Then the trail flattened out a bit and we could start enjoying the views towards Brothers Water. This was interesting to see as well because we just went for a walk there earlier that day.
It took us about 2 hours to reach the tarn at a leisurely pace.
It was raining by this point, so we didn’t scope the area for very long. The terrain was quite boggy and we just wanted to find a spot, that was less likely to get flooded. We pitched up the tent quickly when the rain calmed down a bit.
We had our JetBoil with us to cook dinner. It was some quick expedition meals, that we ate in the tent. The rain was on and off, so I ventured out of the tent occasionally. I walked up to the cliffs at the side of the tarn. There weren’t any people around, except for one other tent in the distance on the other side of the lake.
There was no reception at the tarn, which is often the case at these remote locations. But before we nodded off we sent a message to our family using our Garmin satellite communicator. It gave them a peace of mind, that we were safe.
The next morning was luckily dry, but still overcast. We had breakfast and then packed up our gear. We made sure not to leave any trace. We took the same route back to the car, but if you are feeling energetic, you could make a circular loop and head down via Hayeswater and Hartsop. Our walk back to the car was quite enjoyable. We spotted some wild campers on a hillside not far from Boredale Hause. It took us 1 hour to get back to the car.
Distance: 7 km return hike with about 390 m elevation gain. If you plan to spend the night at the tarn, then calculate about 1.5-2 hours to reach it from Patterdale.
Angle Tarn Swimming
The tarn is popular for wild swimming not just among campers who decide to spend the night here, but also among day hikers. Several paths cross here, so people enjoy going for a quick dip on a hot, summer day. The lake reaches 9 m (30 ft) in depth at some places. As always be mindful of the weather and use common sense. A tow float is recommended for open water swimming.
How to get to Angle Tarn
Angle Tarn Parking:
A592 roadside layby: This is the best option if there is space. You can park here for free without any restrictions, but the layby only fits about 4 cars. We were lucky enough to secure a spot, but had some backup options as well in case parking here was full.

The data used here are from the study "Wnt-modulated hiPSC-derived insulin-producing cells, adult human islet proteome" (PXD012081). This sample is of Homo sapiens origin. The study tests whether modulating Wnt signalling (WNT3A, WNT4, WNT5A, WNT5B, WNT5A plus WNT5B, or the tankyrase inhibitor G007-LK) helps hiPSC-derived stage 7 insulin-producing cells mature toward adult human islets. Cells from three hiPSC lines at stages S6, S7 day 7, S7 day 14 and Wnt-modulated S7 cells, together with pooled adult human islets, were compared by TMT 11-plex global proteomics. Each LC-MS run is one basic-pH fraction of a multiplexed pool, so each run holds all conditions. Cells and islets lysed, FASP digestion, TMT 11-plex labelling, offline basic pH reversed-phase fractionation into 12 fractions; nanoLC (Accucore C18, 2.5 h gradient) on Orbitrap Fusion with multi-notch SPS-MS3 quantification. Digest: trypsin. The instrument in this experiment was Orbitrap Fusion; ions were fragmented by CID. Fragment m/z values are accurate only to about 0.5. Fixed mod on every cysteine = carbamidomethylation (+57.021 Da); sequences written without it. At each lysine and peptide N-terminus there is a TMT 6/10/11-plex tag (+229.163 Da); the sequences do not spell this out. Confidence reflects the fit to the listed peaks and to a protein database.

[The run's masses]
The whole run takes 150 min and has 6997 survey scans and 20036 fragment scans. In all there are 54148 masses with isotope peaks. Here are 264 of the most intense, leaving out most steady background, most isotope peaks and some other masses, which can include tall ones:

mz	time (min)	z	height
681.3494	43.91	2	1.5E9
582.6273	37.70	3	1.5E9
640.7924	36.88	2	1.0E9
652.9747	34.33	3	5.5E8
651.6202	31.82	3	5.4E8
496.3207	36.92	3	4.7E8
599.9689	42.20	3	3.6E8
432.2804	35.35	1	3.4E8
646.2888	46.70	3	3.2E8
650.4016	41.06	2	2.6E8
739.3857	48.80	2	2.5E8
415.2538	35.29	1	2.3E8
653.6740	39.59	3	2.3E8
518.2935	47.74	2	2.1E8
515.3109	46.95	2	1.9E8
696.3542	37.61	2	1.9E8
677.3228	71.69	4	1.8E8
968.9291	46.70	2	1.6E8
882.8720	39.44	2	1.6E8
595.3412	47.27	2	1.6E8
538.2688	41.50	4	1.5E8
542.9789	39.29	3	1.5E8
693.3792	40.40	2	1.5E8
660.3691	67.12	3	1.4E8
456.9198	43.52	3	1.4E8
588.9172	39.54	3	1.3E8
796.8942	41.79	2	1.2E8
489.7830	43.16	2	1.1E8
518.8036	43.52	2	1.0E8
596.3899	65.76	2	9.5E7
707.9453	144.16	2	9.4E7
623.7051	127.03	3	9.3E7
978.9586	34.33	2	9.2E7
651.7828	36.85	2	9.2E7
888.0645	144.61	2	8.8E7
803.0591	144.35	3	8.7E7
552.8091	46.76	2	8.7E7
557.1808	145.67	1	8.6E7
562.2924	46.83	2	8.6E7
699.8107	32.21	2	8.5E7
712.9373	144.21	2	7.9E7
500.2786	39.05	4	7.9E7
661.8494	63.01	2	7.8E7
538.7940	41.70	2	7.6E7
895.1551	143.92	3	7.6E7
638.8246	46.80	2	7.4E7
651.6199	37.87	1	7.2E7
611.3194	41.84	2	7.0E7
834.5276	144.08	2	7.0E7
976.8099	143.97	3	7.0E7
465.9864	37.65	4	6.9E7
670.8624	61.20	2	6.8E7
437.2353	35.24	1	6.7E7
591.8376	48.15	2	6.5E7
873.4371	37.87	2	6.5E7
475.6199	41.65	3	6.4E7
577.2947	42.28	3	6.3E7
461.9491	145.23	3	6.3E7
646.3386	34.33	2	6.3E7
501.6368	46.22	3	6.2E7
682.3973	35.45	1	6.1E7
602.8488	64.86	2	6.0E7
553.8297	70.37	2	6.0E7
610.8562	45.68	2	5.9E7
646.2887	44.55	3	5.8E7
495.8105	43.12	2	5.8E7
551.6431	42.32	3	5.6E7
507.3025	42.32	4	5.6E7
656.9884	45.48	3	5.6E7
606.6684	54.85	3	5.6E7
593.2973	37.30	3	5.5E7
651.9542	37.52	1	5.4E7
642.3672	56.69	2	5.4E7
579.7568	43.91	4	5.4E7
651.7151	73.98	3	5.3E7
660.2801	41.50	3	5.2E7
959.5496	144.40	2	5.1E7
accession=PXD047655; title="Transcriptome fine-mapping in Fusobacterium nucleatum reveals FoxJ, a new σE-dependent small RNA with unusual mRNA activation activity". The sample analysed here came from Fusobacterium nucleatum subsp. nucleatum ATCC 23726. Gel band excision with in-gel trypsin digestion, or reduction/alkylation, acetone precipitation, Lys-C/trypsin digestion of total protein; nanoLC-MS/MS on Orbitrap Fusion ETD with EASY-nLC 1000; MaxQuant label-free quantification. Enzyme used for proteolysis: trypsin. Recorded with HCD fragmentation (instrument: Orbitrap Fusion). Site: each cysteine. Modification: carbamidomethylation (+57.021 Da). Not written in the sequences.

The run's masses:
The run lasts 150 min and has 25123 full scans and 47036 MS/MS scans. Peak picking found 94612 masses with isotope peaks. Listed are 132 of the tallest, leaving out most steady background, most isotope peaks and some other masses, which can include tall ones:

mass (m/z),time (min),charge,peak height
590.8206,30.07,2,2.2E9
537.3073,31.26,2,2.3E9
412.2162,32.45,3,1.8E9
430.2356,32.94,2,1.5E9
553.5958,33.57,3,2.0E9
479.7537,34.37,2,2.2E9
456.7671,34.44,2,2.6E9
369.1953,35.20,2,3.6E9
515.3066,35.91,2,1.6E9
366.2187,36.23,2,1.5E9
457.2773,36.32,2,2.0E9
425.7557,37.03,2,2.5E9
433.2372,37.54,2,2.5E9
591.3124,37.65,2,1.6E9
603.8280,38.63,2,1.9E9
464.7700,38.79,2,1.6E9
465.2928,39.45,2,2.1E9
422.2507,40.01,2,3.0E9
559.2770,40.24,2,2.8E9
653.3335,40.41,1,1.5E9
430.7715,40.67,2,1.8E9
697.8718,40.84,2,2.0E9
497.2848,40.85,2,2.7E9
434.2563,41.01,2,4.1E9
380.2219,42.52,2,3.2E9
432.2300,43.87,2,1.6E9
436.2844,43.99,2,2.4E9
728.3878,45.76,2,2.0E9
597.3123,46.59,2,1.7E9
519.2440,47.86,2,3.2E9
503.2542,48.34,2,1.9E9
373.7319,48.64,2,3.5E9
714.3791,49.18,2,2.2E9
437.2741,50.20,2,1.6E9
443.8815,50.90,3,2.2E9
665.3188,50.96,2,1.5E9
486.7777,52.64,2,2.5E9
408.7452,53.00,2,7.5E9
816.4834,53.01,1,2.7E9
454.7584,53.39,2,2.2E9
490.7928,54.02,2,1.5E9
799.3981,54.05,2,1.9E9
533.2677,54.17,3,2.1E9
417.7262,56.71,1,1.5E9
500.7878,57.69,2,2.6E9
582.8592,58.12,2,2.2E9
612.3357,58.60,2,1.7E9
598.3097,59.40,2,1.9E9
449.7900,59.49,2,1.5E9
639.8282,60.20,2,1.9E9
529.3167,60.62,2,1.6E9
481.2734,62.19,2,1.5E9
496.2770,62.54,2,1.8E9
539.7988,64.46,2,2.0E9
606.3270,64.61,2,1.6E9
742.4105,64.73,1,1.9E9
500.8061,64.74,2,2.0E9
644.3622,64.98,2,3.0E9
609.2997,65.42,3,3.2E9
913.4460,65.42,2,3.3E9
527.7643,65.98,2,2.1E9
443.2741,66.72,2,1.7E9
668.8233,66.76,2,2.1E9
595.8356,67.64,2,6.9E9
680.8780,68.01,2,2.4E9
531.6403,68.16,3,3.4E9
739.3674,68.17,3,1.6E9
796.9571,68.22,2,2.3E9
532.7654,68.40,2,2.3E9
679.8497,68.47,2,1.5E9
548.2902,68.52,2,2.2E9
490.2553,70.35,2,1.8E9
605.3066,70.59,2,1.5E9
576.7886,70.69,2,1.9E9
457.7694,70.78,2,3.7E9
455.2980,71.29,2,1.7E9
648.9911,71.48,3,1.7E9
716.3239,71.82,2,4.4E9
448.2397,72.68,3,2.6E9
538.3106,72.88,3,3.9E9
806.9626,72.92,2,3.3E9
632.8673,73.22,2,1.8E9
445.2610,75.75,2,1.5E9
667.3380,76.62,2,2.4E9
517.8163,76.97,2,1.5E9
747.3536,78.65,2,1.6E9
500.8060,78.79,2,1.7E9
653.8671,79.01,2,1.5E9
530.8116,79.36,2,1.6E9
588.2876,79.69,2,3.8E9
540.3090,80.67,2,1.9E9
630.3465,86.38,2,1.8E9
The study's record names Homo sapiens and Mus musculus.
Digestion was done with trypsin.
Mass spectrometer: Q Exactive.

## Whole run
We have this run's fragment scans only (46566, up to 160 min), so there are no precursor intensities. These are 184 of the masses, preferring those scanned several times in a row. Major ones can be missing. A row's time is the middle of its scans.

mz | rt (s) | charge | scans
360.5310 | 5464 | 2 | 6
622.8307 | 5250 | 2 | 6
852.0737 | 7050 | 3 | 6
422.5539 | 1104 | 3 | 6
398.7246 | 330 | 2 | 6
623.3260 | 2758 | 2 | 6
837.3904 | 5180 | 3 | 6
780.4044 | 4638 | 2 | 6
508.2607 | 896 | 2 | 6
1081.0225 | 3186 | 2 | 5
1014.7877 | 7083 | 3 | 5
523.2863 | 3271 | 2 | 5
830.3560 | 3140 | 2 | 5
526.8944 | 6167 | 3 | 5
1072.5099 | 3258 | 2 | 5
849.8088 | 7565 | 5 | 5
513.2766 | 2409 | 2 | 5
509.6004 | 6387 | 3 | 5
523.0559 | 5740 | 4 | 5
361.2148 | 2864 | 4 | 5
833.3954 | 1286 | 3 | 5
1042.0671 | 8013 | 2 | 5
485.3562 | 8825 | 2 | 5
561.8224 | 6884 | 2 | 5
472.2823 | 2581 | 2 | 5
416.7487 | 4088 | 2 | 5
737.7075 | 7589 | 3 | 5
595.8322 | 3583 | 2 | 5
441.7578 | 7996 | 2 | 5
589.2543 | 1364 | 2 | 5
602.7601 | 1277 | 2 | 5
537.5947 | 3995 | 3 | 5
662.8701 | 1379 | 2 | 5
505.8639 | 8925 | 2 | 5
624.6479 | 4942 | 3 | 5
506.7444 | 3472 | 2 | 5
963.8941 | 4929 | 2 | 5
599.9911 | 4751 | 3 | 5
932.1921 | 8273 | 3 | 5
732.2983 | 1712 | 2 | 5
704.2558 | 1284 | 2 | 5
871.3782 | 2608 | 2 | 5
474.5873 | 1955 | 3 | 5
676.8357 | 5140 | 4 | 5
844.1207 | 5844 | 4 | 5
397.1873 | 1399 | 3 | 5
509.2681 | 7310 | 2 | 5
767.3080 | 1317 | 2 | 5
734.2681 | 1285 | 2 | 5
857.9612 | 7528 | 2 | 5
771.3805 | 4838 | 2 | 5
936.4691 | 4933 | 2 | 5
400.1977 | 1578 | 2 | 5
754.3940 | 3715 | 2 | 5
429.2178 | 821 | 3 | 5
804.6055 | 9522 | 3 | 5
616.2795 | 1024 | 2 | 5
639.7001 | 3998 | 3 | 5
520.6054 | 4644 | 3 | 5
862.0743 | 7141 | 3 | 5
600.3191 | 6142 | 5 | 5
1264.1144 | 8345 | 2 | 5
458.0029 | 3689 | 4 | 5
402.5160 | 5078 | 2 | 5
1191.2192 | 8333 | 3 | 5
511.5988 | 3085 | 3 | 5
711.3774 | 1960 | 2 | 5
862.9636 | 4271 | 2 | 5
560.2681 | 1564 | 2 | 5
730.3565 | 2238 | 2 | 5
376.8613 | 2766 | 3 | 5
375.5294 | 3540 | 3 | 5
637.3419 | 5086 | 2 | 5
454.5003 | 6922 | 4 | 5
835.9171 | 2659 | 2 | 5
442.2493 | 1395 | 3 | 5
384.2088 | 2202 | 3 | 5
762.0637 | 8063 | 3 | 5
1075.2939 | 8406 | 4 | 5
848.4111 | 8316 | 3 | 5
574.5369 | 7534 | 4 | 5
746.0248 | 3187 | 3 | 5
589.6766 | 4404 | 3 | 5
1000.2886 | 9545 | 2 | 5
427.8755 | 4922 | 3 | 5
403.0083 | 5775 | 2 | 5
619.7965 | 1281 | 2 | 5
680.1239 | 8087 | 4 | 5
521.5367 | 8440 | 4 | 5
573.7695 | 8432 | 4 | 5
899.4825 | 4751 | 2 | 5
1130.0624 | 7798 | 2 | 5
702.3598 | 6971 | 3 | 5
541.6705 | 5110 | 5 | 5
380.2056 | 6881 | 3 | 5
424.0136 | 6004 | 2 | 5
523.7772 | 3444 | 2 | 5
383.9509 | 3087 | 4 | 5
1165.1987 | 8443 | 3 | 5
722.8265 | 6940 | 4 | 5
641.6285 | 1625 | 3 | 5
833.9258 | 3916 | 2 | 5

Pay and display opposite Patterdale Hotel: This is probably the second-best option. Fairly big pay and display car park. (54°32’05.9″N 2°56’05.6″W)
White Lion Inn Car Park: This is not really recommended, as the car park is only for patrons. However, you can possibly talk to the owner and seek permission.
YHA Patterdale: The hostel has a big car park and they might let you to leave the car there overnight if you seek their permission.
By train: Take the train to Penrith and then change to bus #508. Get off at Patterdale Hotel.
By bus: You can take the local bus #508 from Windermere or Penrith.
White Lion Inn: A great place to stop for a pub grub after an exhausting hike. Interesting decor with many amusing signs. Sit inside on chilly days by the fireplace or outside overlooking the hills in good weather. Dog-friendly pub and parking is available on site.
Other Wild Camping Adventures
Wild Camping in the Brecon Beacons at Grwyne Fawr Reservoir: an easy to reach, scenic spot
Canoe Wild Camping trip to Suilven: a 3-day paddling, hiking adventure to a remote part of Scotland
Wild Camping in Dartmoor: a 2-day trip exploring Dartmoor National Park
Beach Wild Camping in Dorset: Part of a 2-day kayak trip from Swanage, paddling by the iconic Old Harry’s Rock.